Retired educator leads local effort for kids in court system

Photo Credit: PAMPLIN MEDIA GROUP PHOTO: JAIME VALDEZ - Nancy Wakefield, a retired teacher and administrator, has been volunteering with Court Appointed Special Advocates for children (CASA) for seven years. It’s funny how one phone call can change the course of a life. Or several.

Thirteen years ago, Nancy Wakefield was a principal in the Neah-Kah-Nie School District on the Oregon Coast when she got a call from a Court Appointed Special Advocate for children, or CASA.

“I don’t know if I said this out loud, but I was like: ‘What? A who?’” Wakefield says.

Despite a long career working in schools as a teacher, special education instructor and administrator, this was Wakefield’s first encounter with a volunteer organization that spans 948 programs in 49 states.

CASA was formed in 1977 by King County (Wash.) Superior Court Judge David Soukup of Seattle, who recognized that children needed an adult in the courtroom who could speak to their best interests. Attorneys are required to represent the desires of their clients, which might not always be the same as their best interests.

The 125 volunteers of Child Advocates Inc. CASA of Clackamas County held a fundraiser Friday in West Linn.

Clackamas County Circuit Judge Susie Norby says during her short time since she started deciding juvenile dependency cases, “One of the first things I realized is that the CASA representative is usually the most useful person in the room.

“They’re the most fair and balanced perspective. They give me confidence that I’m making a decision that is right for the child,” Norby adds.

No-guilt program

Wakefield retired to West Linn in 2005, “and after I got tired of playing Free Cell …” she found her way to CASA of Clackamas County.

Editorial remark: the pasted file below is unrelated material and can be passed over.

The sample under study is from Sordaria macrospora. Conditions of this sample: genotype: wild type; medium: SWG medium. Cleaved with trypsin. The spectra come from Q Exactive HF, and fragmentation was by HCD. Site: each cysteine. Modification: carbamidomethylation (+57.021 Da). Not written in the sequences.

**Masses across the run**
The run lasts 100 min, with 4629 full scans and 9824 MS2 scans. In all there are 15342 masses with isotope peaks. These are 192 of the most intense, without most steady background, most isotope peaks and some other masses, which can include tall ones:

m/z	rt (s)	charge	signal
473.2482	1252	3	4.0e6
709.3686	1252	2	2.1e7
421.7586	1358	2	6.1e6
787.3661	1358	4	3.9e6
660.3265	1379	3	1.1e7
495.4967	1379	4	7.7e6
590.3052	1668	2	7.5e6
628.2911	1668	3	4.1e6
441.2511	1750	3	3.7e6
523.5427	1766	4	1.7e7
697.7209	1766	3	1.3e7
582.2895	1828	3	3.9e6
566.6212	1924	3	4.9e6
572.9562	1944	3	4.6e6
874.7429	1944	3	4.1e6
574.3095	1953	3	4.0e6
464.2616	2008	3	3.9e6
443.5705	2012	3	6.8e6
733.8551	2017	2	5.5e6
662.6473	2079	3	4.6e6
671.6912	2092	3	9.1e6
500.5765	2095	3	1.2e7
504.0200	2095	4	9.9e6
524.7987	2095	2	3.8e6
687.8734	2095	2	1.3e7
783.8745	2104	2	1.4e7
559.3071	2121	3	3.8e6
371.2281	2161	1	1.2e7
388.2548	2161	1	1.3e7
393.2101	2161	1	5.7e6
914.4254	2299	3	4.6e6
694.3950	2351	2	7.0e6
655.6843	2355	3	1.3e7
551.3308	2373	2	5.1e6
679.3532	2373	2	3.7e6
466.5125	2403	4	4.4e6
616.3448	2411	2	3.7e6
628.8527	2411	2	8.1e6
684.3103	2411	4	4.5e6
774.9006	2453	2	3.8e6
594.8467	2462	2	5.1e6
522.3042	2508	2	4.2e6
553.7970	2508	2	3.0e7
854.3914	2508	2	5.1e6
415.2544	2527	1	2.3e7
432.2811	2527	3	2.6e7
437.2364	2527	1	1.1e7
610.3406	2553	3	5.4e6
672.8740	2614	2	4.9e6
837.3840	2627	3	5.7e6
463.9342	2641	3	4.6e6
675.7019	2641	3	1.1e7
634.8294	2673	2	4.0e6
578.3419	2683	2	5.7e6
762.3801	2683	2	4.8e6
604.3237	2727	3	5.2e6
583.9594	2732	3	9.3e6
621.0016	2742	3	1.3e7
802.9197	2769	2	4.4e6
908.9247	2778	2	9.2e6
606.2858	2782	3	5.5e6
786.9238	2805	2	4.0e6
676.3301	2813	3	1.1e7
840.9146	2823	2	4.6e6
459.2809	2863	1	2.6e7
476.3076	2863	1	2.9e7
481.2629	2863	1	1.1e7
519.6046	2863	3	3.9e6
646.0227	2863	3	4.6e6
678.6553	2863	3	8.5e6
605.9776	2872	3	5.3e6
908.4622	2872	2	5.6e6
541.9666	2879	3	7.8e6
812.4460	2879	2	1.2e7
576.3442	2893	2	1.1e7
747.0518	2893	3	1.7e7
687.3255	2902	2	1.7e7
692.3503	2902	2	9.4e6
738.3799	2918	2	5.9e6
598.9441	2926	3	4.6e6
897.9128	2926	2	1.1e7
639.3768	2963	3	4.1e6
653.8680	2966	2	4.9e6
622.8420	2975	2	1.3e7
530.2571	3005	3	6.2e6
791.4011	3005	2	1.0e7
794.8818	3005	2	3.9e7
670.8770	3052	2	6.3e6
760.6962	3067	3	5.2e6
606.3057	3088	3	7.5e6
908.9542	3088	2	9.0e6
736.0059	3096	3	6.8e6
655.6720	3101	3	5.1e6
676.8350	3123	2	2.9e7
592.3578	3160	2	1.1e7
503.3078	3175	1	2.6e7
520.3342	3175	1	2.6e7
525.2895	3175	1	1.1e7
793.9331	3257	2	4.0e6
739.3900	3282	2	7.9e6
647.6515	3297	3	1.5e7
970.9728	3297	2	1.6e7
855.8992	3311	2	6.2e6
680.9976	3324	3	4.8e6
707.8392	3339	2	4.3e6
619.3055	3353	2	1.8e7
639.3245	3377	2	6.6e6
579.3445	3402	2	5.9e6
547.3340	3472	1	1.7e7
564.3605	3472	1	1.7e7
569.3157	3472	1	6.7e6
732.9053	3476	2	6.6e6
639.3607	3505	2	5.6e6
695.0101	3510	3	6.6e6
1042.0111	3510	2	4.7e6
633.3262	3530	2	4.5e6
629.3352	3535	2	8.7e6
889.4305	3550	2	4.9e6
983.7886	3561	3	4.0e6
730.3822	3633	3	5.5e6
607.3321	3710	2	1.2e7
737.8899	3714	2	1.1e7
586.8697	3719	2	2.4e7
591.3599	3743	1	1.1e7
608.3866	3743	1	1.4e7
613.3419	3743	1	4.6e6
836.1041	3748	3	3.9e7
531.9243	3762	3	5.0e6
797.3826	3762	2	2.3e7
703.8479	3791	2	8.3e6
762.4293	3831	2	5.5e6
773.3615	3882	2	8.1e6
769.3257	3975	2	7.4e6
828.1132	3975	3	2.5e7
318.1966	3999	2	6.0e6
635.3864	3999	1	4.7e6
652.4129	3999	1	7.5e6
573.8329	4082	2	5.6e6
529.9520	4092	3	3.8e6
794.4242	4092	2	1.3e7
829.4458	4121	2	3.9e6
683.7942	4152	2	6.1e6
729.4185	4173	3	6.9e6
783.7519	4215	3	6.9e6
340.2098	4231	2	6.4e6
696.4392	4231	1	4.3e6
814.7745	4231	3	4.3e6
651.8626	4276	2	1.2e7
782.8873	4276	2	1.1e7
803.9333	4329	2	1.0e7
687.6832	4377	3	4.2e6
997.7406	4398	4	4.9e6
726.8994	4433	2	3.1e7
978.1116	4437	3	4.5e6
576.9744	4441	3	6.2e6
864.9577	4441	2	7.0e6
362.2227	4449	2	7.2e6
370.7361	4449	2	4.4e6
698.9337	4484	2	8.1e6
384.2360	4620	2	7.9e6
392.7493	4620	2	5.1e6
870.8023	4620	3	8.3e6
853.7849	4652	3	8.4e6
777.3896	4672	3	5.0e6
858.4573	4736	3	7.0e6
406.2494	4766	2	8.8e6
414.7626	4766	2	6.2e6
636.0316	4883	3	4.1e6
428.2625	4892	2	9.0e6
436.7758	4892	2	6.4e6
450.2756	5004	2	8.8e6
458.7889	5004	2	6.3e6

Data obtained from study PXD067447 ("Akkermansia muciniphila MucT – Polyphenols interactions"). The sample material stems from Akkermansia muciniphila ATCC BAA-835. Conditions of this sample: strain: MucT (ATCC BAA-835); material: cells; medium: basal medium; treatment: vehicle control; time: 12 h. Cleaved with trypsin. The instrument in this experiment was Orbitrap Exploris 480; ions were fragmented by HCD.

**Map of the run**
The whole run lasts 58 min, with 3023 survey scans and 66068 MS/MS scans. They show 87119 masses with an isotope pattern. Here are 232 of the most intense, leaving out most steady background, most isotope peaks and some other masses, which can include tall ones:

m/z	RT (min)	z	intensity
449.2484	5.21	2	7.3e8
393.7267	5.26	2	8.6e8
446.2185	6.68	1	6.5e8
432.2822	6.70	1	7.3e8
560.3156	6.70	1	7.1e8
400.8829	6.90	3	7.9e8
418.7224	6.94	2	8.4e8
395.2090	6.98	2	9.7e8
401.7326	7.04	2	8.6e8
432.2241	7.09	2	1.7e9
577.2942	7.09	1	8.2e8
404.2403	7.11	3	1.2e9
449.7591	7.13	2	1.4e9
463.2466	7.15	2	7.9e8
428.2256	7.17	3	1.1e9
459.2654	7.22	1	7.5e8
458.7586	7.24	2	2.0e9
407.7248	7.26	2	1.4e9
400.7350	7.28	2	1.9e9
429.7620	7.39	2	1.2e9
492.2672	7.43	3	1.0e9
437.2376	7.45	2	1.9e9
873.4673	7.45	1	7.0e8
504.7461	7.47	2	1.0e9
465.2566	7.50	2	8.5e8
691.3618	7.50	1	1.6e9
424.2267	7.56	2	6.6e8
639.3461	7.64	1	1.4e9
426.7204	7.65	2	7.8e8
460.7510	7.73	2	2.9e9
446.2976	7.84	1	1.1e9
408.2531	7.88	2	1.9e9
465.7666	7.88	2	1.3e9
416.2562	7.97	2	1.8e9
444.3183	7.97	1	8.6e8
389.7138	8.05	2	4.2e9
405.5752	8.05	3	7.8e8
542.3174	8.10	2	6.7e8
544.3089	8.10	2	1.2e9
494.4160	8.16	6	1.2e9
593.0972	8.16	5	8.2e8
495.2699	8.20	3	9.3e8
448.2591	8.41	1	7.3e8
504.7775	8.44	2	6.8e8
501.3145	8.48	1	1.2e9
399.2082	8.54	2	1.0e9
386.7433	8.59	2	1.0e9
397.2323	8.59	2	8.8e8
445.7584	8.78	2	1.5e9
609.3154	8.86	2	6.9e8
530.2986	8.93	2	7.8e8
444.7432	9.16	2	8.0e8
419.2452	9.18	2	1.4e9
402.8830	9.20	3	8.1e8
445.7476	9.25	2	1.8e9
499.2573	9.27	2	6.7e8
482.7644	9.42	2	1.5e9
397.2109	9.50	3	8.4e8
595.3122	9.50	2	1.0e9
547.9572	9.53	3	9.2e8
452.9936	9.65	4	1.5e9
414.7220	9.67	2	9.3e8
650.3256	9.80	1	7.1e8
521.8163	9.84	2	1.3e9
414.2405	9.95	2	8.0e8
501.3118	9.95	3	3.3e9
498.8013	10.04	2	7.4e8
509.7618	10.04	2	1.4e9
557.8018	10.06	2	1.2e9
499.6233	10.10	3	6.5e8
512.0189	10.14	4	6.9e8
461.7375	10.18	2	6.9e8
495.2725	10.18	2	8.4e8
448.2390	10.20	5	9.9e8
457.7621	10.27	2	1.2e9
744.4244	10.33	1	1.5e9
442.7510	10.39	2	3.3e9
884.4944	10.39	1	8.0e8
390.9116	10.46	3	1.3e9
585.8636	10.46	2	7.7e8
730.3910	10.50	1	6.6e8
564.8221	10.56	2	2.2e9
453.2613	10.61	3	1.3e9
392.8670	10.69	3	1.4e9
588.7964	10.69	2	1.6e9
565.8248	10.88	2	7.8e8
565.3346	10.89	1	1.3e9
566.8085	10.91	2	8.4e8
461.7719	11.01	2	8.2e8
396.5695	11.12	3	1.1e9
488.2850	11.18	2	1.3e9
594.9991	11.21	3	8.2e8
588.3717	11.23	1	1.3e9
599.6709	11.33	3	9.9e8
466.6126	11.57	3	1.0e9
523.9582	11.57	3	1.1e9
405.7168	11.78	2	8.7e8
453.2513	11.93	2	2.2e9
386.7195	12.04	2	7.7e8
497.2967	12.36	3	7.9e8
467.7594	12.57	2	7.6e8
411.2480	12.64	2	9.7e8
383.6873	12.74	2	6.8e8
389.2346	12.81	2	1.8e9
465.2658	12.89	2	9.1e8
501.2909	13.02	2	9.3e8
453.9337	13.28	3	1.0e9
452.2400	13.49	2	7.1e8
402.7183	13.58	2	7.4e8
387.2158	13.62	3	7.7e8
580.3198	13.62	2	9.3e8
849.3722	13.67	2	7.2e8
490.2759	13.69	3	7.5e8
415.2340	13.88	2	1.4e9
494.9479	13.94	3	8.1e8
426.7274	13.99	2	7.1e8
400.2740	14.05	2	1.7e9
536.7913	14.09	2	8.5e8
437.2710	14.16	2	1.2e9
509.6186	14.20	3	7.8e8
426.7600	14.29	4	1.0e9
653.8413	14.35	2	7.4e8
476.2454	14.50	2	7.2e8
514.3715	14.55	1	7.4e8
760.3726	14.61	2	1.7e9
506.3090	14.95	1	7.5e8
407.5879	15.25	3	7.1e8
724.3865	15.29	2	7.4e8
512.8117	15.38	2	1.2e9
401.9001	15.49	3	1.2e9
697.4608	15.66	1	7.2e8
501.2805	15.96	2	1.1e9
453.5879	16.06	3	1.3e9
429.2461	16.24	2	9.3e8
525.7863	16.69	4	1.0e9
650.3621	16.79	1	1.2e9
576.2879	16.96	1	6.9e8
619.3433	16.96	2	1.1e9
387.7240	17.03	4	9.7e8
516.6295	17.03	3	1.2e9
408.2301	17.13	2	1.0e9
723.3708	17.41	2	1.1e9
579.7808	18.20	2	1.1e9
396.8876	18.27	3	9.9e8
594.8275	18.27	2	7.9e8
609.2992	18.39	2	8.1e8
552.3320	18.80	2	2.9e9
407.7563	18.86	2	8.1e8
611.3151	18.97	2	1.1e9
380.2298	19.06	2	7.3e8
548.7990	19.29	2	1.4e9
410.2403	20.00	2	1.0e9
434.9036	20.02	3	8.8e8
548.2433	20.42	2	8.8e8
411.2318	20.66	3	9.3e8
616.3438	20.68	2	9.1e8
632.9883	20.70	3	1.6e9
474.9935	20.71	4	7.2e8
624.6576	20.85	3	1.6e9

For the past seven years, says Executive Director Yuko Spofford, Wakefield has become an increasingly integral part of the local CASA.

“We want to clone her, is what we always say about Nancy. We wish we could have a hundred Nancies,” Spofford says. “We love her.”

In addition to the two children she advocates for, Wakefield can be found at the county courthouse in Oregon City just about every Thursday, watching for new cases and writing up a brief synopsis for a notebook in the CASA office.

Wakefield says the common thread in just about every case is a chicken-or-the-egg phenomenon. “An awful lot of adults in our society struggle with mental health issues and substance abuse issues,” she says.

Every volunteer picks cases from the synopsis that Wakefield writes; no one is assigned cases and most work just one at a time. “It’s a no-guilt volunteer program,” says Wakefield.

This helps prevent burn-out, she says. But it also offers the child — who may be in and out of homes, on and off different social workers’ caseloads or in and out of the juvenile courts system themselves — one of the most steady long-term relationships in their life.

Wakefield says that a child recently told her: “You know, you’re the only one who’s been with me the whole time.”

“Yep,” she answers. “I’ll be with you until you tell me to go away. That’s all I’m here for is to be about you.”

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